Cradling, womb-like, and insanely sculptural, nothing tops the ingenuity of the famous Egg chair. In the 1960s, an Egg chair craze took hold of the design world thanks to Danish designer Arne Jacobsen. In 1958, Jacobsen created the official Egg chair, a masterful pairing of form and function. An instant classic, Jacobsen’s design enticed with its promise of cocooning comfort, while its quirkiness implored emulation.
Of the chairs that followed, some were egg-shaped, but others were curiously ‘hard-shelled,’ leading one to wonder: what exactly is an egg chair? To de-mystify the befuddling reference, we’re shining a spotlight on Jacobsen’s original design and highlighting the best egg-inspired chairs that followed. To learn more, read on!
Arne Jacobsen’s Egg Chair
Originally designed for the lobby of the insanely posh SAS Royal Hotel Copenhagen hotel, the aim of Jacobsen’s original design was to carve out personal space in a very public setting (kind of like a super chic study corral). Featuring undulating contours, the foam-based Egg chair was considered revolutionary in an era when most designers were mostly experimenting with tubular metals. Whether cloaked in polyester or sumptuous leather, the Egg chair is an indisputable masterpiece.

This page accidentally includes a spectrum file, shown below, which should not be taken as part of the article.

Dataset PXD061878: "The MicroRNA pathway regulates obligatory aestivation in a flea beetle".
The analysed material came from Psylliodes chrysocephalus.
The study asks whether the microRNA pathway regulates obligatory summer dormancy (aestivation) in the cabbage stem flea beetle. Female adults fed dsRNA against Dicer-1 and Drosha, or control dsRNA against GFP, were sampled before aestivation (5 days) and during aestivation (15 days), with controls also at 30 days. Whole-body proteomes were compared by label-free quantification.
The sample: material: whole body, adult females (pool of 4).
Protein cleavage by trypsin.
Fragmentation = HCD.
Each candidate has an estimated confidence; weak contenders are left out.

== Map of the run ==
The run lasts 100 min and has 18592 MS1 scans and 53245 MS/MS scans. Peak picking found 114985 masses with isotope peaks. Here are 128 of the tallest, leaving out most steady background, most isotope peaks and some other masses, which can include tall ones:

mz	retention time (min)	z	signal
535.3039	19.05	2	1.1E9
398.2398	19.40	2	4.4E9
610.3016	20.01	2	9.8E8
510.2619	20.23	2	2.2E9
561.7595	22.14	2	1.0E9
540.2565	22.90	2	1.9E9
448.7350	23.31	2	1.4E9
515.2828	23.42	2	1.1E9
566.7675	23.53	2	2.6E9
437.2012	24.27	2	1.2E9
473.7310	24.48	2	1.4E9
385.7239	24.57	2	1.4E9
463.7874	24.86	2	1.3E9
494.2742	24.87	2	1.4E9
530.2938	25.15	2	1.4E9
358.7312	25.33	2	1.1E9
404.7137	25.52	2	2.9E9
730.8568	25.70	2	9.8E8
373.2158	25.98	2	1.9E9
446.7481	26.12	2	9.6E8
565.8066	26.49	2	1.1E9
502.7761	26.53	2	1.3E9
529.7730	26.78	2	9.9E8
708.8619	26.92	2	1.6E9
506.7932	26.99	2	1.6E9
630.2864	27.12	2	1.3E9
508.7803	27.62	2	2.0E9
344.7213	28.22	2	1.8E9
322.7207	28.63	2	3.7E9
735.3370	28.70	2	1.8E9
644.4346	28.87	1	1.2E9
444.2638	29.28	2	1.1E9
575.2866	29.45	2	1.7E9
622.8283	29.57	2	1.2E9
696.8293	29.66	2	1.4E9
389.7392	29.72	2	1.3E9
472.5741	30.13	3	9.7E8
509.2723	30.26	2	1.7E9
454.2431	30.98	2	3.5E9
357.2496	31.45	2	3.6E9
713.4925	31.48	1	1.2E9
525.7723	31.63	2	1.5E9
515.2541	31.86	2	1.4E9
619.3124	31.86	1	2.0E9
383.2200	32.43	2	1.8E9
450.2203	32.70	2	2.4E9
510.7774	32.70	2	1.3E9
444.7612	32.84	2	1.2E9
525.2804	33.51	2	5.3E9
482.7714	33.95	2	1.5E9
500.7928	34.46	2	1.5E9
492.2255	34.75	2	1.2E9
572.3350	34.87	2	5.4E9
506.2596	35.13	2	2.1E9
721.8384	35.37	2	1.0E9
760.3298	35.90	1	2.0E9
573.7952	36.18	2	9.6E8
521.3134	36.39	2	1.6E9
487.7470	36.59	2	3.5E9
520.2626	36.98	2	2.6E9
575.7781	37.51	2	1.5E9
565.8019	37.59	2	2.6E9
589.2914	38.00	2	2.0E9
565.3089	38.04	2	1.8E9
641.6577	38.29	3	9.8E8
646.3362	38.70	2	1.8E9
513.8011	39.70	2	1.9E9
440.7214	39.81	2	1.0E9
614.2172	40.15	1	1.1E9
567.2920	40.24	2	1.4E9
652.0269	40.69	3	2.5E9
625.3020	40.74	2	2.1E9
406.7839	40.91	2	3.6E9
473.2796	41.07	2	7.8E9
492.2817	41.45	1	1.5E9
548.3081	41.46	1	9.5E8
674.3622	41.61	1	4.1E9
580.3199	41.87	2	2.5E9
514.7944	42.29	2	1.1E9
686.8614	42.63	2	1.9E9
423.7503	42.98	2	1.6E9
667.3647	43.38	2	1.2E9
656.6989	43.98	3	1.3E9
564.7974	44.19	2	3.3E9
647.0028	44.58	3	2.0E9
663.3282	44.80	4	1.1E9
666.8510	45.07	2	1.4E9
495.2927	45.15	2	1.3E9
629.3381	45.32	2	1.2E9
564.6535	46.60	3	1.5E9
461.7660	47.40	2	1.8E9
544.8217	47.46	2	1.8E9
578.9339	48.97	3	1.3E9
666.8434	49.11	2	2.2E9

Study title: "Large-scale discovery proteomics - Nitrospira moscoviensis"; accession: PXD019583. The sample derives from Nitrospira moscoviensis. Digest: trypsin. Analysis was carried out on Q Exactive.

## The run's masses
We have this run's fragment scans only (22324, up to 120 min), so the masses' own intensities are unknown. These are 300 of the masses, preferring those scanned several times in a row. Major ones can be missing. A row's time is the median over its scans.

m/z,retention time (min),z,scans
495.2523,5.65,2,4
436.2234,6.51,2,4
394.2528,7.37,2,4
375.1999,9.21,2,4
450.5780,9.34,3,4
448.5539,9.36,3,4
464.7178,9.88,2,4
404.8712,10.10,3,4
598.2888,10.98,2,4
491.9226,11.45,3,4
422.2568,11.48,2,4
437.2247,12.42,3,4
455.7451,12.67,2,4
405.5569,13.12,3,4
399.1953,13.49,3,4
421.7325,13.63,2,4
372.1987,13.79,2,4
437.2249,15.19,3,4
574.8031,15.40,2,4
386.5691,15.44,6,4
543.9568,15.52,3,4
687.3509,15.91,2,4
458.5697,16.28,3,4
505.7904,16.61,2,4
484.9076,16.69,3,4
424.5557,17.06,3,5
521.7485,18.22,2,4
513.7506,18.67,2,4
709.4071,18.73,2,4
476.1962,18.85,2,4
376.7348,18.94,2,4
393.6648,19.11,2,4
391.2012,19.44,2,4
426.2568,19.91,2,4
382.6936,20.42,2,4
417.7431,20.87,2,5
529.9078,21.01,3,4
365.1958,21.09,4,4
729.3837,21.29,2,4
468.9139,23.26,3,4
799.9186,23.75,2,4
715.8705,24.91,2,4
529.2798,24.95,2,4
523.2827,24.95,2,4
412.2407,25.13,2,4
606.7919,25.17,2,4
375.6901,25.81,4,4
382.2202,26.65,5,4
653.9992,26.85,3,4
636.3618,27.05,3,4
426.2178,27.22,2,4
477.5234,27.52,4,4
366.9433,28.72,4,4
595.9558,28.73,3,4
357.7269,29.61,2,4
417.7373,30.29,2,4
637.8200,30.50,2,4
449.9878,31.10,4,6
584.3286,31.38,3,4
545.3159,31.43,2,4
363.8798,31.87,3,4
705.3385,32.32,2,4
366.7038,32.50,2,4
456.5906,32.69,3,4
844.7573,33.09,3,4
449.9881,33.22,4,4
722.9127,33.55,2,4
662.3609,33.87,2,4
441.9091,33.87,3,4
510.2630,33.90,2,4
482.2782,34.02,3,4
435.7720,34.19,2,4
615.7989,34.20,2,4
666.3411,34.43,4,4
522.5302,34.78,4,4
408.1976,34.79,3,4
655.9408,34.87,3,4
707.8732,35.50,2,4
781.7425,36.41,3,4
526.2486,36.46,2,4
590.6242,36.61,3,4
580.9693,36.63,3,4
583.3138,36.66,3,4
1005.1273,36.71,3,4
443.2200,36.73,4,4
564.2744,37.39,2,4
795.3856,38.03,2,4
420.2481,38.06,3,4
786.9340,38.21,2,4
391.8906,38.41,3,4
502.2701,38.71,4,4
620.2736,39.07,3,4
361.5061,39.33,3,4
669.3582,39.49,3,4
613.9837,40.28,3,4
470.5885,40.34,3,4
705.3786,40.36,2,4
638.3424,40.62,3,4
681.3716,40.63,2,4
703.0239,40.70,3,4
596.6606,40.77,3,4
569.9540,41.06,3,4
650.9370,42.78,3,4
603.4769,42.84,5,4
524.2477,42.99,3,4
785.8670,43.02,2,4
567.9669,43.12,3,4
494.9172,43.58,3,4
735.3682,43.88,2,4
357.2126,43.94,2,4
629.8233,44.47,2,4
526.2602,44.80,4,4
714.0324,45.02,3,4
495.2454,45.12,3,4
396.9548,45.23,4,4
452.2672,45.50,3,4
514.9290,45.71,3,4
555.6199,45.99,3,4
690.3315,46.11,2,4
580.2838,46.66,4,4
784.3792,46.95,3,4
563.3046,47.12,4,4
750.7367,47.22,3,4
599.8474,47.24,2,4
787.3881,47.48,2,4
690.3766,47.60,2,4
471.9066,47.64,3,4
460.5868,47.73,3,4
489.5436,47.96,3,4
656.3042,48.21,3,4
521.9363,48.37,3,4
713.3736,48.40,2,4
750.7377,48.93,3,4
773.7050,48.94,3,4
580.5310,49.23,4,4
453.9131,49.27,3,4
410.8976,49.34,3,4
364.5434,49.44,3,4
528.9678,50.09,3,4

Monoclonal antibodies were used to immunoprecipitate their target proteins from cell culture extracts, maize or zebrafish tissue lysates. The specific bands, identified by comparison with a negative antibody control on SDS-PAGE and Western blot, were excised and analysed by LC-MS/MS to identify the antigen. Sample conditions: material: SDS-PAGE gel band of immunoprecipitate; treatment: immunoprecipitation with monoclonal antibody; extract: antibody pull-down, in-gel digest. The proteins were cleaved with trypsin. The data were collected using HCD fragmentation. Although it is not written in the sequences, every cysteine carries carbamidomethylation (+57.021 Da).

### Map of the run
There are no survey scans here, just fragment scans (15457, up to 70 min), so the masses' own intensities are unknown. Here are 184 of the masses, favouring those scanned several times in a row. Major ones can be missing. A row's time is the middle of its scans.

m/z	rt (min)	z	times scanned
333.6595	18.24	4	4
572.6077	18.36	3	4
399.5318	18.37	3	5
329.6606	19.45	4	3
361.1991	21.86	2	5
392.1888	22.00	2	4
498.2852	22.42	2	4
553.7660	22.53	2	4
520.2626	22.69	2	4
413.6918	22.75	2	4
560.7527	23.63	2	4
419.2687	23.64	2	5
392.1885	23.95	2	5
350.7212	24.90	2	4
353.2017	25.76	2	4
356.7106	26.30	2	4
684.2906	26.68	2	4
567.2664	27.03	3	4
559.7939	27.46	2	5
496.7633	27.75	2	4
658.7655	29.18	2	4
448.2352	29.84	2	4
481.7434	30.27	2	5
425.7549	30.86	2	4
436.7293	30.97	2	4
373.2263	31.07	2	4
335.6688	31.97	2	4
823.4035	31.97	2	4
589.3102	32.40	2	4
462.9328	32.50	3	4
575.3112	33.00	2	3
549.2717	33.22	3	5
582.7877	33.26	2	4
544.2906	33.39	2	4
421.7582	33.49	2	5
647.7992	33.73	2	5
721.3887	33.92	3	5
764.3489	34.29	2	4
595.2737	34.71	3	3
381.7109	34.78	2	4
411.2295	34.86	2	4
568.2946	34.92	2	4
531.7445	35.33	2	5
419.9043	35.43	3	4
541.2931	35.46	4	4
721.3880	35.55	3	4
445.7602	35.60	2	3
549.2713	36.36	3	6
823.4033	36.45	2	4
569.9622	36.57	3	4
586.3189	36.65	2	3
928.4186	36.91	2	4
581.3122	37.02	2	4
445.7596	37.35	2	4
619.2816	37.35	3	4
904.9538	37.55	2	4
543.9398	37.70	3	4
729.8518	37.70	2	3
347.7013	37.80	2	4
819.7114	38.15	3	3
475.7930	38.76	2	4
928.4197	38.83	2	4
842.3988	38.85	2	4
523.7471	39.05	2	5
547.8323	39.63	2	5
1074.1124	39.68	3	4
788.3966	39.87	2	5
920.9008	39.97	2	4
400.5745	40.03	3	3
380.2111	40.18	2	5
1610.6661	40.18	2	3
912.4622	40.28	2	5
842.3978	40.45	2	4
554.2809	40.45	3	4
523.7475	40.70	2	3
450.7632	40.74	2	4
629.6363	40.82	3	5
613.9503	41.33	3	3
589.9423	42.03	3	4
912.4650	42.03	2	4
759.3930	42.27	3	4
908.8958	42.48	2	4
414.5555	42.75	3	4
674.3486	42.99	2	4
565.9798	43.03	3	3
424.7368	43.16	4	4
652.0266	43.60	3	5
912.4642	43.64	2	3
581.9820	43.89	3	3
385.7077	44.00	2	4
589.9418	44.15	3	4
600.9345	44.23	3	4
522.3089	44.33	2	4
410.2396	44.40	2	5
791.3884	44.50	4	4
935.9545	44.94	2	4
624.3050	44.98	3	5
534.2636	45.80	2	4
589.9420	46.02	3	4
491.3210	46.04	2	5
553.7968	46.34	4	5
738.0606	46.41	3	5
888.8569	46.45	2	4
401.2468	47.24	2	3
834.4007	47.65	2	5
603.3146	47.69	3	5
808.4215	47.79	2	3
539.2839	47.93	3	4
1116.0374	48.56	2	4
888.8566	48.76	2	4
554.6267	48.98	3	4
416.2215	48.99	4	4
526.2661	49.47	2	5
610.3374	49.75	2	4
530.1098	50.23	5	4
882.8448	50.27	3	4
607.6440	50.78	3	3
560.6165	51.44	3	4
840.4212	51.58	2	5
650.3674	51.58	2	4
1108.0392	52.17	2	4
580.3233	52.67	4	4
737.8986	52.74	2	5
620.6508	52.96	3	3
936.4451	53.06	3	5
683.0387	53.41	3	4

Why We Love It: With high, wingback-like sides and a cradling seat, the Egg chair speaks to our most introverted desires—to curl up in headphones and pass a few hours in a blissful cocoon. Whether you fancy yourself the life of the party or not, let’s face it, we can all use an adult time-out every now and then. The Egg chair offers just that in a design package that is truly timeless.